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CHICAGO: More Arabs are entering the moviemaking industry, not just as actors but also as entrepreneurs, and are increasingly involved in writing, producing, casting and directing.

This is according to Egyptian-American Mico Saad, an actor and filmmaker and member of the Golden Globes Jury, and Lebanese-American Hamzah Saman, the president of his own casting company.

They told Arab News changes were necessary to push open the doors of Hollywood filmmaking which plays a major role in defining how the world sees people of different cultures.

Saad immigrated to England from Alexandria, Egypt, where he discovered a robust filmmaking industry. And then in 2018 he immigrated to America which he calls “the entertainment capital of the world,” where he carved out a career as an actor and producer  of several TV shows.


“Back in the day, all the people wanted was to just be actors … Nowadays, it has changed drastically because people want to do these blockbuster films. They want to write. They want to direct. They want to create,” said Saad during an interview on The Ray Hanania Radio Show sponsored by Arab News.

“There (are) more creators now than actors, which is kind of like, strange because back in the day everyone wanted to be an actor. It’s like how many producers do you know? A few. How many actors do you know? A lot. So, it’s kind of changed now thanks also to the streaming platforms which allows more people — and the film festival — allows more people to create their own stuff and talk about the stuff that really matters to them. Storytelling in the industry that we are in, it is fantastic that we have more filmmakers in the Middle East than ever. We have more filmmakers than actors. Back in the day everyone wanted to be an actor.”

Saad added: “There are many Arabs in so many ways, not just as actors. There is producers, directors, set designers, animation. We are everywhere. Arabs are everywhere in the industry but not in the way that they would want. Not the way they desire.”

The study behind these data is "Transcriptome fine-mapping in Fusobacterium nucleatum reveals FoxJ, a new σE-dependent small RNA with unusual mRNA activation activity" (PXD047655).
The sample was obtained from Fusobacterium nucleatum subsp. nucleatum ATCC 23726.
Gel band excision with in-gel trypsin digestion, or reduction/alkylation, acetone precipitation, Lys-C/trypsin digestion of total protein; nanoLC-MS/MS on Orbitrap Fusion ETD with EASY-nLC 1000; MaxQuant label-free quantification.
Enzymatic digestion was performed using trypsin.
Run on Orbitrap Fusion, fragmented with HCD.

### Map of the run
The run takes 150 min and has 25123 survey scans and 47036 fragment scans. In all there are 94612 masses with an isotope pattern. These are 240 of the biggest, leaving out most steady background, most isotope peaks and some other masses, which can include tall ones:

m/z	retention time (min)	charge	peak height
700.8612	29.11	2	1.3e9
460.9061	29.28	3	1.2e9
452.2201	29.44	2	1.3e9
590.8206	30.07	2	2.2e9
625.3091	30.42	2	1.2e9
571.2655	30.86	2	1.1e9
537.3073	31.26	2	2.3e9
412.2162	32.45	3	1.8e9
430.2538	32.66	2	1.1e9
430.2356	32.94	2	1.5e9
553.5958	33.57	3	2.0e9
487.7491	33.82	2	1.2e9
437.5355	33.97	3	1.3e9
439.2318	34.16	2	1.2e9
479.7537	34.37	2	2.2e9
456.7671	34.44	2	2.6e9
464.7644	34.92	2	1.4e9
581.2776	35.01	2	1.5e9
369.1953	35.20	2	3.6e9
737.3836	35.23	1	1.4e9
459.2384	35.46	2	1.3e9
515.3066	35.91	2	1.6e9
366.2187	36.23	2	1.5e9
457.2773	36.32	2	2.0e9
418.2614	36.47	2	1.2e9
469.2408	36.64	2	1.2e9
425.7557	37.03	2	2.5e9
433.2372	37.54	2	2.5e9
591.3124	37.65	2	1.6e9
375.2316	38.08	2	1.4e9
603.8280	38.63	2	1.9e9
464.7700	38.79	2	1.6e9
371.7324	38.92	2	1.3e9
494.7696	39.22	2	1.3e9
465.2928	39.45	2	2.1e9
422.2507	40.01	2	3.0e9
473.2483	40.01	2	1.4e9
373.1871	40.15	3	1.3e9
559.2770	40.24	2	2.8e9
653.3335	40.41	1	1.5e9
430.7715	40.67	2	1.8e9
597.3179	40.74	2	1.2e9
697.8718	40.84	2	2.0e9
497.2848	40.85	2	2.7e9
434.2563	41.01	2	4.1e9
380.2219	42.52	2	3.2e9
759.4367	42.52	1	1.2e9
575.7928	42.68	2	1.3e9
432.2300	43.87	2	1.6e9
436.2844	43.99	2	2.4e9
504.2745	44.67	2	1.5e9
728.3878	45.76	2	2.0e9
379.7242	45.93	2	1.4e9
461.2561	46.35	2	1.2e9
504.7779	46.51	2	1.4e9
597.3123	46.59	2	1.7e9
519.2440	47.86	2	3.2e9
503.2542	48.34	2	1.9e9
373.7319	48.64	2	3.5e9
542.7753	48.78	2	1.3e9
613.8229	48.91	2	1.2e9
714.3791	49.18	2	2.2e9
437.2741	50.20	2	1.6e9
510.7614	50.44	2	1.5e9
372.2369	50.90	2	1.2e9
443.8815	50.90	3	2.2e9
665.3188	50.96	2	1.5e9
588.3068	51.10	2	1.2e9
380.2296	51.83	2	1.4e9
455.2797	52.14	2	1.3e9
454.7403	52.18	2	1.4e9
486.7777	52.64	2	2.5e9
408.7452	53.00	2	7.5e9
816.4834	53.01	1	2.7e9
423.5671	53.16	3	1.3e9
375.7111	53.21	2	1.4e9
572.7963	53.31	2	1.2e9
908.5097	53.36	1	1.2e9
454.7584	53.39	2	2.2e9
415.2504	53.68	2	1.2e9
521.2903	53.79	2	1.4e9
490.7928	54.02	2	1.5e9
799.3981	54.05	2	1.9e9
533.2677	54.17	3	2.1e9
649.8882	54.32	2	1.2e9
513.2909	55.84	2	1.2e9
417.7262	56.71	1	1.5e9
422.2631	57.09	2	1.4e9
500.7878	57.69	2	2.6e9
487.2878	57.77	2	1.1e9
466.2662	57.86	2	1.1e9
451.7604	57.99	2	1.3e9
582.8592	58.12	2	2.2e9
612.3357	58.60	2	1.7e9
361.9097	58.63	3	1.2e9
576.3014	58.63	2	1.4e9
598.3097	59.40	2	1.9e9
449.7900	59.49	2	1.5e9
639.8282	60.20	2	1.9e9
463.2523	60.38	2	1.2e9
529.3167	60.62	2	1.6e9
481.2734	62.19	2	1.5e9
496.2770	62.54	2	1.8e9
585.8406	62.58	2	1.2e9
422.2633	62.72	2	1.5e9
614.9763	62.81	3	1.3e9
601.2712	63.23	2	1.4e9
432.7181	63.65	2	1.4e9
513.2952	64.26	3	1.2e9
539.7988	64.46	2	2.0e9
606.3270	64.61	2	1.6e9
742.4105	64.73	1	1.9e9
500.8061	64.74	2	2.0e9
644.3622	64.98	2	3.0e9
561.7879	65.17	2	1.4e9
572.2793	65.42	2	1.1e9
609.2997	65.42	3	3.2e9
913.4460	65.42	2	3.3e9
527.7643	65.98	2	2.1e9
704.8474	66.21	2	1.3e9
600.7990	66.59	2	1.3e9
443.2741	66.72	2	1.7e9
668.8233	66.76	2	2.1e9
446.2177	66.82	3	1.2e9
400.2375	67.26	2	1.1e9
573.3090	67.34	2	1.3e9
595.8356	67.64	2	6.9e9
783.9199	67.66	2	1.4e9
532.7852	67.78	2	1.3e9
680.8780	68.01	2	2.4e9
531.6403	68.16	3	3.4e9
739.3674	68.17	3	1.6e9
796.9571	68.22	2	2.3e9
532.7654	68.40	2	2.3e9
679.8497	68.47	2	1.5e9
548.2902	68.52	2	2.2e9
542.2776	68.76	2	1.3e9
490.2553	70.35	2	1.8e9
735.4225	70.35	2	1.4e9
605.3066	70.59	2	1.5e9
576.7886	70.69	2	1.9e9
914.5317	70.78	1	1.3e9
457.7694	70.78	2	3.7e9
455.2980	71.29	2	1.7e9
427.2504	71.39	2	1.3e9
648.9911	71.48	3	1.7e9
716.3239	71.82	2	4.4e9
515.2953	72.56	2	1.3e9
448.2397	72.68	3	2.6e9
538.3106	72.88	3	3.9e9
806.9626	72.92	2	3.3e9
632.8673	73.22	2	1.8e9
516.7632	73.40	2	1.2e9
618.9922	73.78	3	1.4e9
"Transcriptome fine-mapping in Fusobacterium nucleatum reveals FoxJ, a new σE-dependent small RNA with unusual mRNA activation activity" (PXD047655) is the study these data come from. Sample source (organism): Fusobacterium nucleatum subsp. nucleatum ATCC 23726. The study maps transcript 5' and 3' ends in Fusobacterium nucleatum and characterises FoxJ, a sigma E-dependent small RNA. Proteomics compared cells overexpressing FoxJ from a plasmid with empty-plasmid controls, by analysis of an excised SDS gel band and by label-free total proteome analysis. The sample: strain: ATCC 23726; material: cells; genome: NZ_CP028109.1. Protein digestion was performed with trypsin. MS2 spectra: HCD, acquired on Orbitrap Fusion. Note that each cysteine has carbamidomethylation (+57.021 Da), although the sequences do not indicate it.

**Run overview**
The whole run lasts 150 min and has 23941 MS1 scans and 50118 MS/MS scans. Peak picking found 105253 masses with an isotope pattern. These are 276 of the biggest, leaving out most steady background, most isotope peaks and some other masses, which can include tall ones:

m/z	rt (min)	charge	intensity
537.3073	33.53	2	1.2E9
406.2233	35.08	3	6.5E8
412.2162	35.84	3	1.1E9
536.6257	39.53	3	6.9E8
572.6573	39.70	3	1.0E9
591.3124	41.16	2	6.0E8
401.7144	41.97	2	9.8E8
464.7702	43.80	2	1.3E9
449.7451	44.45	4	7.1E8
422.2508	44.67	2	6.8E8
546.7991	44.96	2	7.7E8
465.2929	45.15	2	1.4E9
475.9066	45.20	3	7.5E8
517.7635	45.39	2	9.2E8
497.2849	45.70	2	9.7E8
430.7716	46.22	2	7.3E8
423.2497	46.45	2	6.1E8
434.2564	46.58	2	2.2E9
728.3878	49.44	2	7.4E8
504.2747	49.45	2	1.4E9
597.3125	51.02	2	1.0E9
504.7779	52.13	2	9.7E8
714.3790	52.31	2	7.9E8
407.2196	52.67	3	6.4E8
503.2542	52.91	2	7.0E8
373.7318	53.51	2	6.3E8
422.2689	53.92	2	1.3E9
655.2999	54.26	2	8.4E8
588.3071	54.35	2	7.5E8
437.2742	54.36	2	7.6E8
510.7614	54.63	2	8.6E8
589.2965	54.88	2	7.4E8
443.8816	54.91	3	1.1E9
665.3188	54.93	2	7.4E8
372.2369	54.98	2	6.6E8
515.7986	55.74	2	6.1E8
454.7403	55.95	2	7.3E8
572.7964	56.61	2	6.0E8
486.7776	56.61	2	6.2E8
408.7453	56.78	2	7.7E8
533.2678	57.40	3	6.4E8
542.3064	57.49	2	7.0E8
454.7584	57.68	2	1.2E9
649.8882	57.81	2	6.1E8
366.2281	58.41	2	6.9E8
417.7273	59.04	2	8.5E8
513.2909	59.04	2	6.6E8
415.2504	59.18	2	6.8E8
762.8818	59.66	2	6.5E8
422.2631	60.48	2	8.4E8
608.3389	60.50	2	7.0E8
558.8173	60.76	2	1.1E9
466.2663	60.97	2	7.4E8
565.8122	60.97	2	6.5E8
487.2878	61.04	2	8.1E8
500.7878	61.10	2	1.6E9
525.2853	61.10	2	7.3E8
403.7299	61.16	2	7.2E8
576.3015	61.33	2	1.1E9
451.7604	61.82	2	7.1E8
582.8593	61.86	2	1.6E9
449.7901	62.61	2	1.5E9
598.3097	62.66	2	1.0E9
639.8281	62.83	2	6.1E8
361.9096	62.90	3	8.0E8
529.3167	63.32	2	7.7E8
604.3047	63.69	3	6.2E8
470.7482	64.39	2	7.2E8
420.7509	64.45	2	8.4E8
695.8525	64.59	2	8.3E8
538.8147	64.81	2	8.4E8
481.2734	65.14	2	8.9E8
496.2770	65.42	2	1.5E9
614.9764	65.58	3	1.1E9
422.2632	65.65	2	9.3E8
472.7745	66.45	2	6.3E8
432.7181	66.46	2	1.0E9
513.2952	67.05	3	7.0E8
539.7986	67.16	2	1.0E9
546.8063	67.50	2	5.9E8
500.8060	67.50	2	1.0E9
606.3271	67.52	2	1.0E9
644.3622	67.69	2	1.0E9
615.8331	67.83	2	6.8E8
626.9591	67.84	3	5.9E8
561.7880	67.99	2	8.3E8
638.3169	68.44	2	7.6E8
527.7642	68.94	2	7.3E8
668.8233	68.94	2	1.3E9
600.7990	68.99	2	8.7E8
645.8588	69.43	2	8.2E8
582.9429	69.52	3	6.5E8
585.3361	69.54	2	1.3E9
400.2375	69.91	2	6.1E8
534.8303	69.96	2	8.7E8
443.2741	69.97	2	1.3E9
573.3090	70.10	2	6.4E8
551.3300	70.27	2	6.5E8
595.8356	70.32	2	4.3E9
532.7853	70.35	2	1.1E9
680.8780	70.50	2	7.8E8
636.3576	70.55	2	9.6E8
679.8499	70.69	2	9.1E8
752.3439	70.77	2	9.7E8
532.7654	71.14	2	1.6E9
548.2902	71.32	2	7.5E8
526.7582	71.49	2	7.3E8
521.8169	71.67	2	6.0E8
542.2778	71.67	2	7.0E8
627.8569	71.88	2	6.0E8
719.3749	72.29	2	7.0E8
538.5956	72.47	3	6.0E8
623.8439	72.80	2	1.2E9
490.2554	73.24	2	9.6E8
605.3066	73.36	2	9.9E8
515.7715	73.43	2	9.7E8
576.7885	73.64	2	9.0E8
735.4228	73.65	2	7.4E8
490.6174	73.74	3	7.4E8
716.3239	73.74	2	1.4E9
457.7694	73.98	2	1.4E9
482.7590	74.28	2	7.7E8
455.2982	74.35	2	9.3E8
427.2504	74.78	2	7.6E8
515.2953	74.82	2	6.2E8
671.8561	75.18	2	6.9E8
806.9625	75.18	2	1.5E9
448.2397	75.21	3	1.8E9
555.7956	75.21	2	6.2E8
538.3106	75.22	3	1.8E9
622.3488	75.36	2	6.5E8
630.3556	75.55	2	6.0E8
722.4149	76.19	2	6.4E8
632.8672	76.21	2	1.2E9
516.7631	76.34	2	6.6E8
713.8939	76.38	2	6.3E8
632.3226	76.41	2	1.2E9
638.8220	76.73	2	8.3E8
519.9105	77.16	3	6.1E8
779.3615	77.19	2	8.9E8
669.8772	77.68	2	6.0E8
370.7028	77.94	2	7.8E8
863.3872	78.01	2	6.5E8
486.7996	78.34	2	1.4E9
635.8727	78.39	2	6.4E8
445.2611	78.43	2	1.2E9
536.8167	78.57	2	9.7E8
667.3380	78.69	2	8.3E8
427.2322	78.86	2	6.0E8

Saad said the move by Arabs into filmmaking has resulted in a more effective means of countering anti-Arab stereotypes that have dominated the vast majority of Hollywood movies that have Middle East themes and Arab characters.


“The new villain is not the Arabs. The new villain now is the virus. The virus is going to take over hopefully from the Arab kind of thing in the future. And it is going to mean getting in movies,” Saad said.

The more the public and audiences see Arabs in different roles, the more it will undermine endemic stereotyping, he said.

“There always has to be a villain whether it is Arab or non-Arabs. There always has to be a villain. And unluckily for Arabs, they were the villains for the past 20 years or more and this is because of what happened on the international stage. Which is kind of like generalized (for) everybody to be put in this category. If you are an Arab or you look like an Arab. If you are an actor and you come in here, you don’t want to be stereotyped for any political reason.”

He added: “The goal is always (for) us to entertain. But now I want to kind of do something where I get the hand of everyone next to me and we go up together. That would be the ultimate goal to make something that deletes the stereotype. ‘Hey, this is Mico, he is from Egypt. And he is fine, he is like us.’”